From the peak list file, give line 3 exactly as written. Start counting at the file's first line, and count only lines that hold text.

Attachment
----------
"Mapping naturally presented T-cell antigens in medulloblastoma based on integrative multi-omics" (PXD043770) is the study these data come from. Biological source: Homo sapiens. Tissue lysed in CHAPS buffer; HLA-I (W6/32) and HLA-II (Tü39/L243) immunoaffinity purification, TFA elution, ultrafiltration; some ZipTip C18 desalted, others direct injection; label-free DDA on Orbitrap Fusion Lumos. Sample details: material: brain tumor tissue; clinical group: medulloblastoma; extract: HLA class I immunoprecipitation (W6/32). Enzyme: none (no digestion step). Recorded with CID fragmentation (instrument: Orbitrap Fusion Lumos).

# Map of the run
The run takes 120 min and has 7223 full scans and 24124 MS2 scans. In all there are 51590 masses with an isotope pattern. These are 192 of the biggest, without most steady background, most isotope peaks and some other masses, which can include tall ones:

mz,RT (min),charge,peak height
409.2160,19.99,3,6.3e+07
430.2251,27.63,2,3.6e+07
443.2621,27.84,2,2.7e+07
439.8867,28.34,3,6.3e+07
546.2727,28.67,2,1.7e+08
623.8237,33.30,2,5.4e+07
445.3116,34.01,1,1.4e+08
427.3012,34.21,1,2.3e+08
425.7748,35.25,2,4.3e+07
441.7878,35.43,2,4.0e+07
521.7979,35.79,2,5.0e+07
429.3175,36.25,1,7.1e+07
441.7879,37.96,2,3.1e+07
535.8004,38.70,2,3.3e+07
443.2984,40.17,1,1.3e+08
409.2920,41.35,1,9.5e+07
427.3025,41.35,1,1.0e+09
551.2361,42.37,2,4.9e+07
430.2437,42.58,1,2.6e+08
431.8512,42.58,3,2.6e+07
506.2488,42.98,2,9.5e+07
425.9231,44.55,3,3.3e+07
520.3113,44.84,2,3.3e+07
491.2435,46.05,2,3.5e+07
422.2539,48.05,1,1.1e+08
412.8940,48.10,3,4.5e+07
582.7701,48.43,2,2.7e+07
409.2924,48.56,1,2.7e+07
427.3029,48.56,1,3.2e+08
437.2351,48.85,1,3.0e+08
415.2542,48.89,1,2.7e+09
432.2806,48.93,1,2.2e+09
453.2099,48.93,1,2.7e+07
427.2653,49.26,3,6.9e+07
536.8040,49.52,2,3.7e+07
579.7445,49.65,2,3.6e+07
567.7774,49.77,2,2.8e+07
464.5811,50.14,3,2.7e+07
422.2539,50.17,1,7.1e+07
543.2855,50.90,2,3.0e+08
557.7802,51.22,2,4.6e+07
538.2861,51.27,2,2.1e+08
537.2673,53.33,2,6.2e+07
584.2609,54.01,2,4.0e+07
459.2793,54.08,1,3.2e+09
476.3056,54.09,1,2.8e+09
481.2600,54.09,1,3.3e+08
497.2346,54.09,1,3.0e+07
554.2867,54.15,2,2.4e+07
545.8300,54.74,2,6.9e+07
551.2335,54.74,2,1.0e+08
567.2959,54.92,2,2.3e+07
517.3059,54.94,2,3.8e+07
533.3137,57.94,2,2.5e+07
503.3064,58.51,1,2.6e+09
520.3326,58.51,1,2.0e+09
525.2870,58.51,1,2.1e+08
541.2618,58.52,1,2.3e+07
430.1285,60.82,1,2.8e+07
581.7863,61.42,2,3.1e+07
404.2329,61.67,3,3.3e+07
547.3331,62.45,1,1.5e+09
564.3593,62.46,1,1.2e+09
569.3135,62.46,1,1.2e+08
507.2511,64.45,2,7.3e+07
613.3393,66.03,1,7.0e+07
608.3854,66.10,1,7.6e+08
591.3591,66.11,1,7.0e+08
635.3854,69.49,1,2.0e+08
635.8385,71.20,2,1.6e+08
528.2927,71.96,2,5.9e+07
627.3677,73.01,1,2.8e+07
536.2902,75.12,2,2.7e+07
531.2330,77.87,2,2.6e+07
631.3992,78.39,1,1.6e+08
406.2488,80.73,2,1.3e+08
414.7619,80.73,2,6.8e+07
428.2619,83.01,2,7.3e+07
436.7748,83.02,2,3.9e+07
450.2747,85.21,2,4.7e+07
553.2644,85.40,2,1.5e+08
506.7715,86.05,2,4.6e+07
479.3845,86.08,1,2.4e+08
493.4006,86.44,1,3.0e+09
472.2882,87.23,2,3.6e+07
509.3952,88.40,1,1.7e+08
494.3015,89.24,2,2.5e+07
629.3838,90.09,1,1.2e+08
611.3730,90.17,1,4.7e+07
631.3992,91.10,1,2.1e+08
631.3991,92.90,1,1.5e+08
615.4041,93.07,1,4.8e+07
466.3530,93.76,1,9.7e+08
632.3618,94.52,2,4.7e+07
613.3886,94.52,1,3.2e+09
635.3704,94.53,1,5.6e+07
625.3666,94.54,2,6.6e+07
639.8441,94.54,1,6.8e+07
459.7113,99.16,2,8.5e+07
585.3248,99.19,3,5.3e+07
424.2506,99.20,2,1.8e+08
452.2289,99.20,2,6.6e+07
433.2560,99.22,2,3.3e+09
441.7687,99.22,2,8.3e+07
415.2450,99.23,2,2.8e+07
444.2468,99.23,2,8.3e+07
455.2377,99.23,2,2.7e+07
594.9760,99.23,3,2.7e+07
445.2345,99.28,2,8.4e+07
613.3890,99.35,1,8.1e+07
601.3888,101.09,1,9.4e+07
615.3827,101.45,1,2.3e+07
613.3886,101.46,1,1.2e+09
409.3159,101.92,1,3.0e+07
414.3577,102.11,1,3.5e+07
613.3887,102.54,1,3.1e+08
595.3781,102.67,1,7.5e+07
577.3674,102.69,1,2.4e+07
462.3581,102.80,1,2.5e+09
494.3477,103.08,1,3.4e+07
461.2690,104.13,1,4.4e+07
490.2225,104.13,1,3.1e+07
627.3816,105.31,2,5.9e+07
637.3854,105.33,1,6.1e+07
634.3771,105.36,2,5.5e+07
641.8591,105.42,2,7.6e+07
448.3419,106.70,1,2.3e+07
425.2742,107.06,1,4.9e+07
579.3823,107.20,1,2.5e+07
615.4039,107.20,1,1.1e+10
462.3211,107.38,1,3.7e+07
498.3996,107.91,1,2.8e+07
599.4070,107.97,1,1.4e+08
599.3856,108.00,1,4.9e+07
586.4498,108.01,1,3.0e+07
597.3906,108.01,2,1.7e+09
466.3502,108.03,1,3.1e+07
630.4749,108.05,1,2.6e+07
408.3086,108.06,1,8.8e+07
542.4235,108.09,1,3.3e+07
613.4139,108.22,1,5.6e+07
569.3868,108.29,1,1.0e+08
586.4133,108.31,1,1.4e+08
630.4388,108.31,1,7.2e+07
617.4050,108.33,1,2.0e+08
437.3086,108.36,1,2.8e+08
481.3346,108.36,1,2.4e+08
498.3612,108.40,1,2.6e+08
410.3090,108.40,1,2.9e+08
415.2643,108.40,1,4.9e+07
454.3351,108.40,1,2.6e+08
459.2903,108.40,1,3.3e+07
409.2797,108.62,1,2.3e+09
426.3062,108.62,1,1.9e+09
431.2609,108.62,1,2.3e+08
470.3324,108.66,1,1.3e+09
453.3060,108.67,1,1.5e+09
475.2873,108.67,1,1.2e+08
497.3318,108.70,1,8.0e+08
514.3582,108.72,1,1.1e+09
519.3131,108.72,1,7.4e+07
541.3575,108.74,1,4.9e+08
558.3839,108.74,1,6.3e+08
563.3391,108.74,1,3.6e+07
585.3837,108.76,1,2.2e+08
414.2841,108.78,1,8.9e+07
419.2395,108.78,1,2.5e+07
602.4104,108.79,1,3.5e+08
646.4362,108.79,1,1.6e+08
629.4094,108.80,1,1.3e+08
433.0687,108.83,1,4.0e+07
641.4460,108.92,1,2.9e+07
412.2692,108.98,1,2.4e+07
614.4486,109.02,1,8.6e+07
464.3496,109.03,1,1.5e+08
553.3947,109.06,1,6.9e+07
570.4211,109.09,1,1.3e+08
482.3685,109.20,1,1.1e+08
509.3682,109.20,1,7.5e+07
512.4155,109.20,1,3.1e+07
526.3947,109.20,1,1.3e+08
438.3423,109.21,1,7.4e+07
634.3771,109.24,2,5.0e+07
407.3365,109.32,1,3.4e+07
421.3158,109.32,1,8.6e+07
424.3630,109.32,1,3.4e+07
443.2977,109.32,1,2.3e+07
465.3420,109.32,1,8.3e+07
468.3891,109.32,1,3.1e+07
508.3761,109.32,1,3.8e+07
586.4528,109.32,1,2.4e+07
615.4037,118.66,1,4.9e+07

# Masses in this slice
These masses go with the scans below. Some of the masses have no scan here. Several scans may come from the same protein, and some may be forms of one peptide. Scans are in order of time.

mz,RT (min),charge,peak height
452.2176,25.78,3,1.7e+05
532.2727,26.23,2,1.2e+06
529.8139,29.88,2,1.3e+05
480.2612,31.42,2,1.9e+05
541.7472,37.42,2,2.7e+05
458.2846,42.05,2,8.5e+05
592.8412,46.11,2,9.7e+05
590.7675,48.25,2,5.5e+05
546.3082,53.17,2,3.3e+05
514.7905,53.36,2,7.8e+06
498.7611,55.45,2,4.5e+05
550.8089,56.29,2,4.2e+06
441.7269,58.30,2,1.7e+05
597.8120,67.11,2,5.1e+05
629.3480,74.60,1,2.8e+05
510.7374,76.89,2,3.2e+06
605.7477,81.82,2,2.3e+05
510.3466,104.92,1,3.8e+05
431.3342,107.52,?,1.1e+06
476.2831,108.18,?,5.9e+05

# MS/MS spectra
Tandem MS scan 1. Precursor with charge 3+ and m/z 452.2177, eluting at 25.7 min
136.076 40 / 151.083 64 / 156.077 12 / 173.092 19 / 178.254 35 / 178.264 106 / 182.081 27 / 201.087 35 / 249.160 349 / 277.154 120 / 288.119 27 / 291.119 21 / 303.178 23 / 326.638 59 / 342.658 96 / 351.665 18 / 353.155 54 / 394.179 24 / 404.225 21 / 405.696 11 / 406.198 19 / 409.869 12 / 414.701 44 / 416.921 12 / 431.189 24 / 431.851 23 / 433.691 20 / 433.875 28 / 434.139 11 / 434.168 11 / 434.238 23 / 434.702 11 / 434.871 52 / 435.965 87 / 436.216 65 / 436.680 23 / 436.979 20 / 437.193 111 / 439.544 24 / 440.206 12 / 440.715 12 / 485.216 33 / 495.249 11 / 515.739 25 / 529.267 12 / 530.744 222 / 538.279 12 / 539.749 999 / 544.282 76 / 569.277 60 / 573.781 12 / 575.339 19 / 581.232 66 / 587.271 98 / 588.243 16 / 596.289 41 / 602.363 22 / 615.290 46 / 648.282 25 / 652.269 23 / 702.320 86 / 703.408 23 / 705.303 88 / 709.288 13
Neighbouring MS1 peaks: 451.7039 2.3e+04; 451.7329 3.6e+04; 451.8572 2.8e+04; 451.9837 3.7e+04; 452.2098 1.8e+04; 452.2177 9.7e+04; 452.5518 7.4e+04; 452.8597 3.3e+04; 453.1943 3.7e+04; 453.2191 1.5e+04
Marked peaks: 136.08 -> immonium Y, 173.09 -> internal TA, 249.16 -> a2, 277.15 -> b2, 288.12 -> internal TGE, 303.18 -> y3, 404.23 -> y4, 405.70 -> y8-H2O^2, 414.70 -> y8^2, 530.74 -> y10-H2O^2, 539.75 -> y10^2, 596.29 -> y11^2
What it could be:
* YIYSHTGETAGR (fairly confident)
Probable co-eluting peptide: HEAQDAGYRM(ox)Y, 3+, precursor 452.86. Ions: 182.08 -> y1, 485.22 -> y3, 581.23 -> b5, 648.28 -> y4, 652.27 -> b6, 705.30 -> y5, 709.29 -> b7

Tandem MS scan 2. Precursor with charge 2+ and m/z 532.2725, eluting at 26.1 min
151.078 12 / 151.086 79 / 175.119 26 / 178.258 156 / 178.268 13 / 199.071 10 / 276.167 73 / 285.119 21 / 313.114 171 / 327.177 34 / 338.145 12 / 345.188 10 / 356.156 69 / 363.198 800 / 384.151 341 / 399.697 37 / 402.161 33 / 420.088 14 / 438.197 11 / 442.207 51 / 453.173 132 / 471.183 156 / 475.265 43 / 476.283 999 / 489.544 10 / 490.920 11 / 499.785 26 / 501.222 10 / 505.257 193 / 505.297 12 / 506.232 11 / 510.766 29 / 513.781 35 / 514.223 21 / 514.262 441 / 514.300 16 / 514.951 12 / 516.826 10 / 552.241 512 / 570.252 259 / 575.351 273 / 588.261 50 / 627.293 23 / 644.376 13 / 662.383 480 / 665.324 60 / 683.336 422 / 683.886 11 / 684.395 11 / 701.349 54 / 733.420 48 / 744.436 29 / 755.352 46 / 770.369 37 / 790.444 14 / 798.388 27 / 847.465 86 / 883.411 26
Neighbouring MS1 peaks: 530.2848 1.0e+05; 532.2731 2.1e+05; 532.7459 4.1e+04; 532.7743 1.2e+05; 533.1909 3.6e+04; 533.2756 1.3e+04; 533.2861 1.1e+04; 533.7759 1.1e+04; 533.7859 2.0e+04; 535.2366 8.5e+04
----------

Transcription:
The run takes 120 min and has 7223 full scans and 24124 MS2 scans. In all there are 51590 masses with an isotope pattern. These are 192 of the biggest, without most steady background, most isotope peaks and some other masses, which can include tall ones: